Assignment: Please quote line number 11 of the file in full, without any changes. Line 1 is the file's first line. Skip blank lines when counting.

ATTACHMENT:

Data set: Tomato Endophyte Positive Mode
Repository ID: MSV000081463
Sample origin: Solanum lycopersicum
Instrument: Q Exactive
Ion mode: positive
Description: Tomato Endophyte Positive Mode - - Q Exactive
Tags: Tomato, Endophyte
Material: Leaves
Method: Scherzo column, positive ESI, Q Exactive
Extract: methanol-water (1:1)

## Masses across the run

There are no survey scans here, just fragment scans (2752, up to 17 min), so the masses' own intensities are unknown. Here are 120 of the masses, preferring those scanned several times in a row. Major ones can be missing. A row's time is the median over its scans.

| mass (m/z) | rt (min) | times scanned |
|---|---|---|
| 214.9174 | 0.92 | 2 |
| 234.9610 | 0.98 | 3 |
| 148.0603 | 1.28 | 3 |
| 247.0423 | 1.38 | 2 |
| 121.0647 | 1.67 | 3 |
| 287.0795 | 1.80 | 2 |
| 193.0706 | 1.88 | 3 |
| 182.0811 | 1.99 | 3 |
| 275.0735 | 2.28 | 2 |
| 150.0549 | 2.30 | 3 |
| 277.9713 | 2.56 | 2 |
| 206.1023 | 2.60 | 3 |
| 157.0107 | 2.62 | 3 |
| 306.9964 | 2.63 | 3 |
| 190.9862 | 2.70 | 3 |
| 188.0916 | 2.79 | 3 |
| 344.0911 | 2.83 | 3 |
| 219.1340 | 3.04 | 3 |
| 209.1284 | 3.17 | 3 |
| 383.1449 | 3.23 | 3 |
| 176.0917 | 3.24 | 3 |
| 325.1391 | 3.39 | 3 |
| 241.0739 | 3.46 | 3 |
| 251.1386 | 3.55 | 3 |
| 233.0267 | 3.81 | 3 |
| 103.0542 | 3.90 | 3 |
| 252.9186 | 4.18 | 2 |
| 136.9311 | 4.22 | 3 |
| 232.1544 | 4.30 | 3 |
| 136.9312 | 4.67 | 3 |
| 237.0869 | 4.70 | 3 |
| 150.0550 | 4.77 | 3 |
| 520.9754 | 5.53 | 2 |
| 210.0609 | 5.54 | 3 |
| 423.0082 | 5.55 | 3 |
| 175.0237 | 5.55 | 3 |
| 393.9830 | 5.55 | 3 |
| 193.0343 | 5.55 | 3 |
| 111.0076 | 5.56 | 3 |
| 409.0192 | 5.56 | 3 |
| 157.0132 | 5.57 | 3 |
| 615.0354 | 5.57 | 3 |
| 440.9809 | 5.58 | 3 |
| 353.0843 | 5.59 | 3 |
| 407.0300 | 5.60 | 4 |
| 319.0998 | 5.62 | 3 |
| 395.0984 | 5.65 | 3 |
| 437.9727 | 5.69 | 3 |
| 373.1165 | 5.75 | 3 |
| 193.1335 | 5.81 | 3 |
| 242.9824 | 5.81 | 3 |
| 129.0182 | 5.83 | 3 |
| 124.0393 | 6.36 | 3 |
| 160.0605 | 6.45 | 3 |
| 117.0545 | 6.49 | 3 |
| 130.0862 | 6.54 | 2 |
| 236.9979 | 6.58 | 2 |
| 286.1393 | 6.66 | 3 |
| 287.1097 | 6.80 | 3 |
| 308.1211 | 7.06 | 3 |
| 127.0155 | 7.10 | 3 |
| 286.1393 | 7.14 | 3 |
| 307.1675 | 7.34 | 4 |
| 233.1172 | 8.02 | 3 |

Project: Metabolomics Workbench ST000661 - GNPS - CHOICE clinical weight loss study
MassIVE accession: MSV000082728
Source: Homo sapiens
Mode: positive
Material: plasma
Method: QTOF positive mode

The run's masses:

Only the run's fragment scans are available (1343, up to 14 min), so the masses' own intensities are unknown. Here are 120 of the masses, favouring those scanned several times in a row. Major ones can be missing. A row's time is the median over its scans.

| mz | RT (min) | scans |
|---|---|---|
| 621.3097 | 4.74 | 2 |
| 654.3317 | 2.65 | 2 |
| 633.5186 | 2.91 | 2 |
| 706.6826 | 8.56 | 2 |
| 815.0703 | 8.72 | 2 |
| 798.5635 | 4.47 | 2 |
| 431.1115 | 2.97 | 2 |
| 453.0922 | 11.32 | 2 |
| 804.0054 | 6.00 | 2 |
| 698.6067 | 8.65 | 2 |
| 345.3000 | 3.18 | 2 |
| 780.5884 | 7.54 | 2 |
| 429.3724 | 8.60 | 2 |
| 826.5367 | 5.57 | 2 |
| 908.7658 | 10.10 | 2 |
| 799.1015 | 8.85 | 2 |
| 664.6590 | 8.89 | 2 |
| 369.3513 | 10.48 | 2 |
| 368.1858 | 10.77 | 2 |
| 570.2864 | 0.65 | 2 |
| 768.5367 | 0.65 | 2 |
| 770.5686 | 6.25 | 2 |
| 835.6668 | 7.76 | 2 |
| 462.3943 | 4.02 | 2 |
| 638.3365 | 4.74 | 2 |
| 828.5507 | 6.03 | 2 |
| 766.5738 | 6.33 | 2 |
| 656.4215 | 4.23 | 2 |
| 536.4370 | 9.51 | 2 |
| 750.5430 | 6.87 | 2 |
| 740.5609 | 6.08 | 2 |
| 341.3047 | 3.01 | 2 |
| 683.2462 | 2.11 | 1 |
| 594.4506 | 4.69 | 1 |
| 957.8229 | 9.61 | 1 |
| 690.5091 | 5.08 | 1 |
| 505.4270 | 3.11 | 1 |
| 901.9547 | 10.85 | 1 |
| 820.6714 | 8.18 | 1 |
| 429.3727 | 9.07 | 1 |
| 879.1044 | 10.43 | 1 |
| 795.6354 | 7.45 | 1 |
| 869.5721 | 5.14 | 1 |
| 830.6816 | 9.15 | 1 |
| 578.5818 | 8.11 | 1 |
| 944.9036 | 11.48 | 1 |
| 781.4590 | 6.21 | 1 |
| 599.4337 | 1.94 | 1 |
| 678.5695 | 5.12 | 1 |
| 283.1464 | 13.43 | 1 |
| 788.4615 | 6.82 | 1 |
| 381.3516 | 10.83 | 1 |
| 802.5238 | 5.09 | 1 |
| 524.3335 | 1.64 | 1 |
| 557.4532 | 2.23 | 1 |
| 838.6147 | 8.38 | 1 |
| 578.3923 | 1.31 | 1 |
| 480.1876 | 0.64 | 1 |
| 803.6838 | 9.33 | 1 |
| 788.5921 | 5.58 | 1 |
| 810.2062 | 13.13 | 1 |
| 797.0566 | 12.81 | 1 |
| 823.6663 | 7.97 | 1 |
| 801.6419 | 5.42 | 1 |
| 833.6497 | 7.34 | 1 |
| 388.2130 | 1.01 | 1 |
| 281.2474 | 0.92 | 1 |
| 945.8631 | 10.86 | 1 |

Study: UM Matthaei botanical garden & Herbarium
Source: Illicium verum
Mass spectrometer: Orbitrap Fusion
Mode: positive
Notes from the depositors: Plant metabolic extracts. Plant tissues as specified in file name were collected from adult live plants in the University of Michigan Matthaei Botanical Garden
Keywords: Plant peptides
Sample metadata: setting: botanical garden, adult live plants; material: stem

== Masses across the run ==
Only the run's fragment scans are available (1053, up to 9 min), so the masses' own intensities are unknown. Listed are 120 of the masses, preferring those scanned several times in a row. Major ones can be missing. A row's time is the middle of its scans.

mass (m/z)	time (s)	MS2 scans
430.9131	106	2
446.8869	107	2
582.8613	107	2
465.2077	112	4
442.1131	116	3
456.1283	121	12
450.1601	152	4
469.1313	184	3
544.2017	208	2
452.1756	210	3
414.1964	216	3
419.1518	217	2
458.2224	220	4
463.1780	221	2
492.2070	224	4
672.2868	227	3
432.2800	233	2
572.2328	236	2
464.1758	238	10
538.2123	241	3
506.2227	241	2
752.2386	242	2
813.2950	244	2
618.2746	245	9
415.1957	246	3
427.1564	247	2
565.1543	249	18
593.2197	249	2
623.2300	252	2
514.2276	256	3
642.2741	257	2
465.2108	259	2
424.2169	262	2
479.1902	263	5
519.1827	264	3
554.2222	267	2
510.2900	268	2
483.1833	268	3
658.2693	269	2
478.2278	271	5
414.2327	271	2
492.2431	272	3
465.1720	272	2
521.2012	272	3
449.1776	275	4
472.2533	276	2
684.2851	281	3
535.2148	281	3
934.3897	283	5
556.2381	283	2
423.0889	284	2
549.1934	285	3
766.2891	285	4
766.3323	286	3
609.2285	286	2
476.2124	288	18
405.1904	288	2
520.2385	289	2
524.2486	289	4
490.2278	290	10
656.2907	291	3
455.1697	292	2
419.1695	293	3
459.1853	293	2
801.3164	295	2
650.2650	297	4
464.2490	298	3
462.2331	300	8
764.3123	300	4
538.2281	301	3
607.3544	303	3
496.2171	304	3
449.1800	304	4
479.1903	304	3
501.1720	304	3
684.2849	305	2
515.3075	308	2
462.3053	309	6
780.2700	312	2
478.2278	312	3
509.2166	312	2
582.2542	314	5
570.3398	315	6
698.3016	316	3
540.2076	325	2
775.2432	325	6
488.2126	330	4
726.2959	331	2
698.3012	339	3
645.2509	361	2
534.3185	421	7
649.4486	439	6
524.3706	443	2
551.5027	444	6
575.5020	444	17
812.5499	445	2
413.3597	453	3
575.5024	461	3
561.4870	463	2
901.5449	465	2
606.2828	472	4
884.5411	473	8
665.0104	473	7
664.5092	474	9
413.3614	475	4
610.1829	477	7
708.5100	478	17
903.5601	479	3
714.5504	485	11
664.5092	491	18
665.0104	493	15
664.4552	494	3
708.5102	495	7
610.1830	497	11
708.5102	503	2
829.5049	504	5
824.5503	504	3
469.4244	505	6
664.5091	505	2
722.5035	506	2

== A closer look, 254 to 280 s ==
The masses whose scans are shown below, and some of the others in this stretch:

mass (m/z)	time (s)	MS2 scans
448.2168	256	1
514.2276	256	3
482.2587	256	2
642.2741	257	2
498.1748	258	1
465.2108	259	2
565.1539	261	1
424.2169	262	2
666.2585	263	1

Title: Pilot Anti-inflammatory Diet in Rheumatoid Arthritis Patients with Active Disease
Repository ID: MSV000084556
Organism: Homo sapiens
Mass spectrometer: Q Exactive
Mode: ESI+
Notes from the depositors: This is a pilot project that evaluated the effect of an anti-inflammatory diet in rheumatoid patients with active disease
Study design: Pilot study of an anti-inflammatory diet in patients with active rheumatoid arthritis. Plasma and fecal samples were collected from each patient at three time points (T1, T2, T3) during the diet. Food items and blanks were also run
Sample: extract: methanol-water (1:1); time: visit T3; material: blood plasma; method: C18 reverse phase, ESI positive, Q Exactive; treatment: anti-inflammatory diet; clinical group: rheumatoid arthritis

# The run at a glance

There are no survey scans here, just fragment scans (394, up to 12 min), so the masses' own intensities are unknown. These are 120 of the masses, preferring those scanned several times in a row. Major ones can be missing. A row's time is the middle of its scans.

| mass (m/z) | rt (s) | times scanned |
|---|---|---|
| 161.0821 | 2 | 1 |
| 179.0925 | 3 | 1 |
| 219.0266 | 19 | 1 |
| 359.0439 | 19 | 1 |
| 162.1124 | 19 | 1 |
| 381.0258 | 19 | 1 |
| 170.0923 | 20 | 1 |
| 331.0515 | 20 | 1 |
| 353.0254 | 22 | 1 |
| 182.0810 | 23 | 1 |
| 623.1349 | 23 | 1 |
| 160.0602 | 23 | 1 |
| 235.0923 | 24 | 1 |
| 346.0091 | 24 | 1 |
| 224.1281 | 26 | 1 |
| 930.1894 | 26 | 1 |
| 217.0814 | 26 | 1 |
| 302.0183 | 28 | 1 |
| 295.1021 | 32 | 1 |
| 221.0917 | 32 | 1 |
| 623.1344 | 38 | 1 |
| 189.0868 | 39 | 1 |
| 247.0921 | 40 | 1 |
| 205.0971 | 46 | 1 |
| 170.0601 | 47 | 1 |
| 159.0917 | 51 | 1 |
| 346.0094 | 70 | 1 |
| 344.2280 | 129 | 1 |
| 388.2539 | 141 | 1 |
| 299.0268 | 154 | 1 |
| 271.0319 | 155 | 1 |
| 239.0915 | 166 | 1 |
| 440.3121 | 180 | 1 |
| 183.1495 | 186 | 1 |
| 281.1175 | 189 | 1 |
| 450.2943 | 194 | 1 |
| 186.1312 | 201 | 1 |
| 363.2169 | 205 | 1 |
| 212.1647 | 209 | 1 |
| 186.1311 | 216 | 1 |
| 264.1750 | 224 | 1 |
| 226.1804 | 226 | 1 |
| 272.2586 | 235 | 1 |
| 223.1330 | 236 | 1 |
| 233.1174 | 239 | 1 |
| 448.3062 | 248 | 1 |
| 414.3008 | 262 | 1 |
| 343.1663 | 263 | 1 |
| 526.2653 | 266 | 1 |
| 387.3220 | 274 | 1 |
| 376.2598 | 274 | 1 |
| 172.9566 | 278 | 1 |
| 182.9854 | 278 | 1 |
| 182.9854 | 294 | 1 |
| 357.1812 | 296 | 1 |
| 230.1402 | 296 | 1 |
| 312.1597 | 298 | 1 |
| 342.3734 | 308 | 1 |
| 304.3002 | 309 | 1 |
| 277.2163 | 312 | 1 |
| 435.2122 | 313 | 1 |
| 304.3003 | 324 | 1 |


## Masses across the run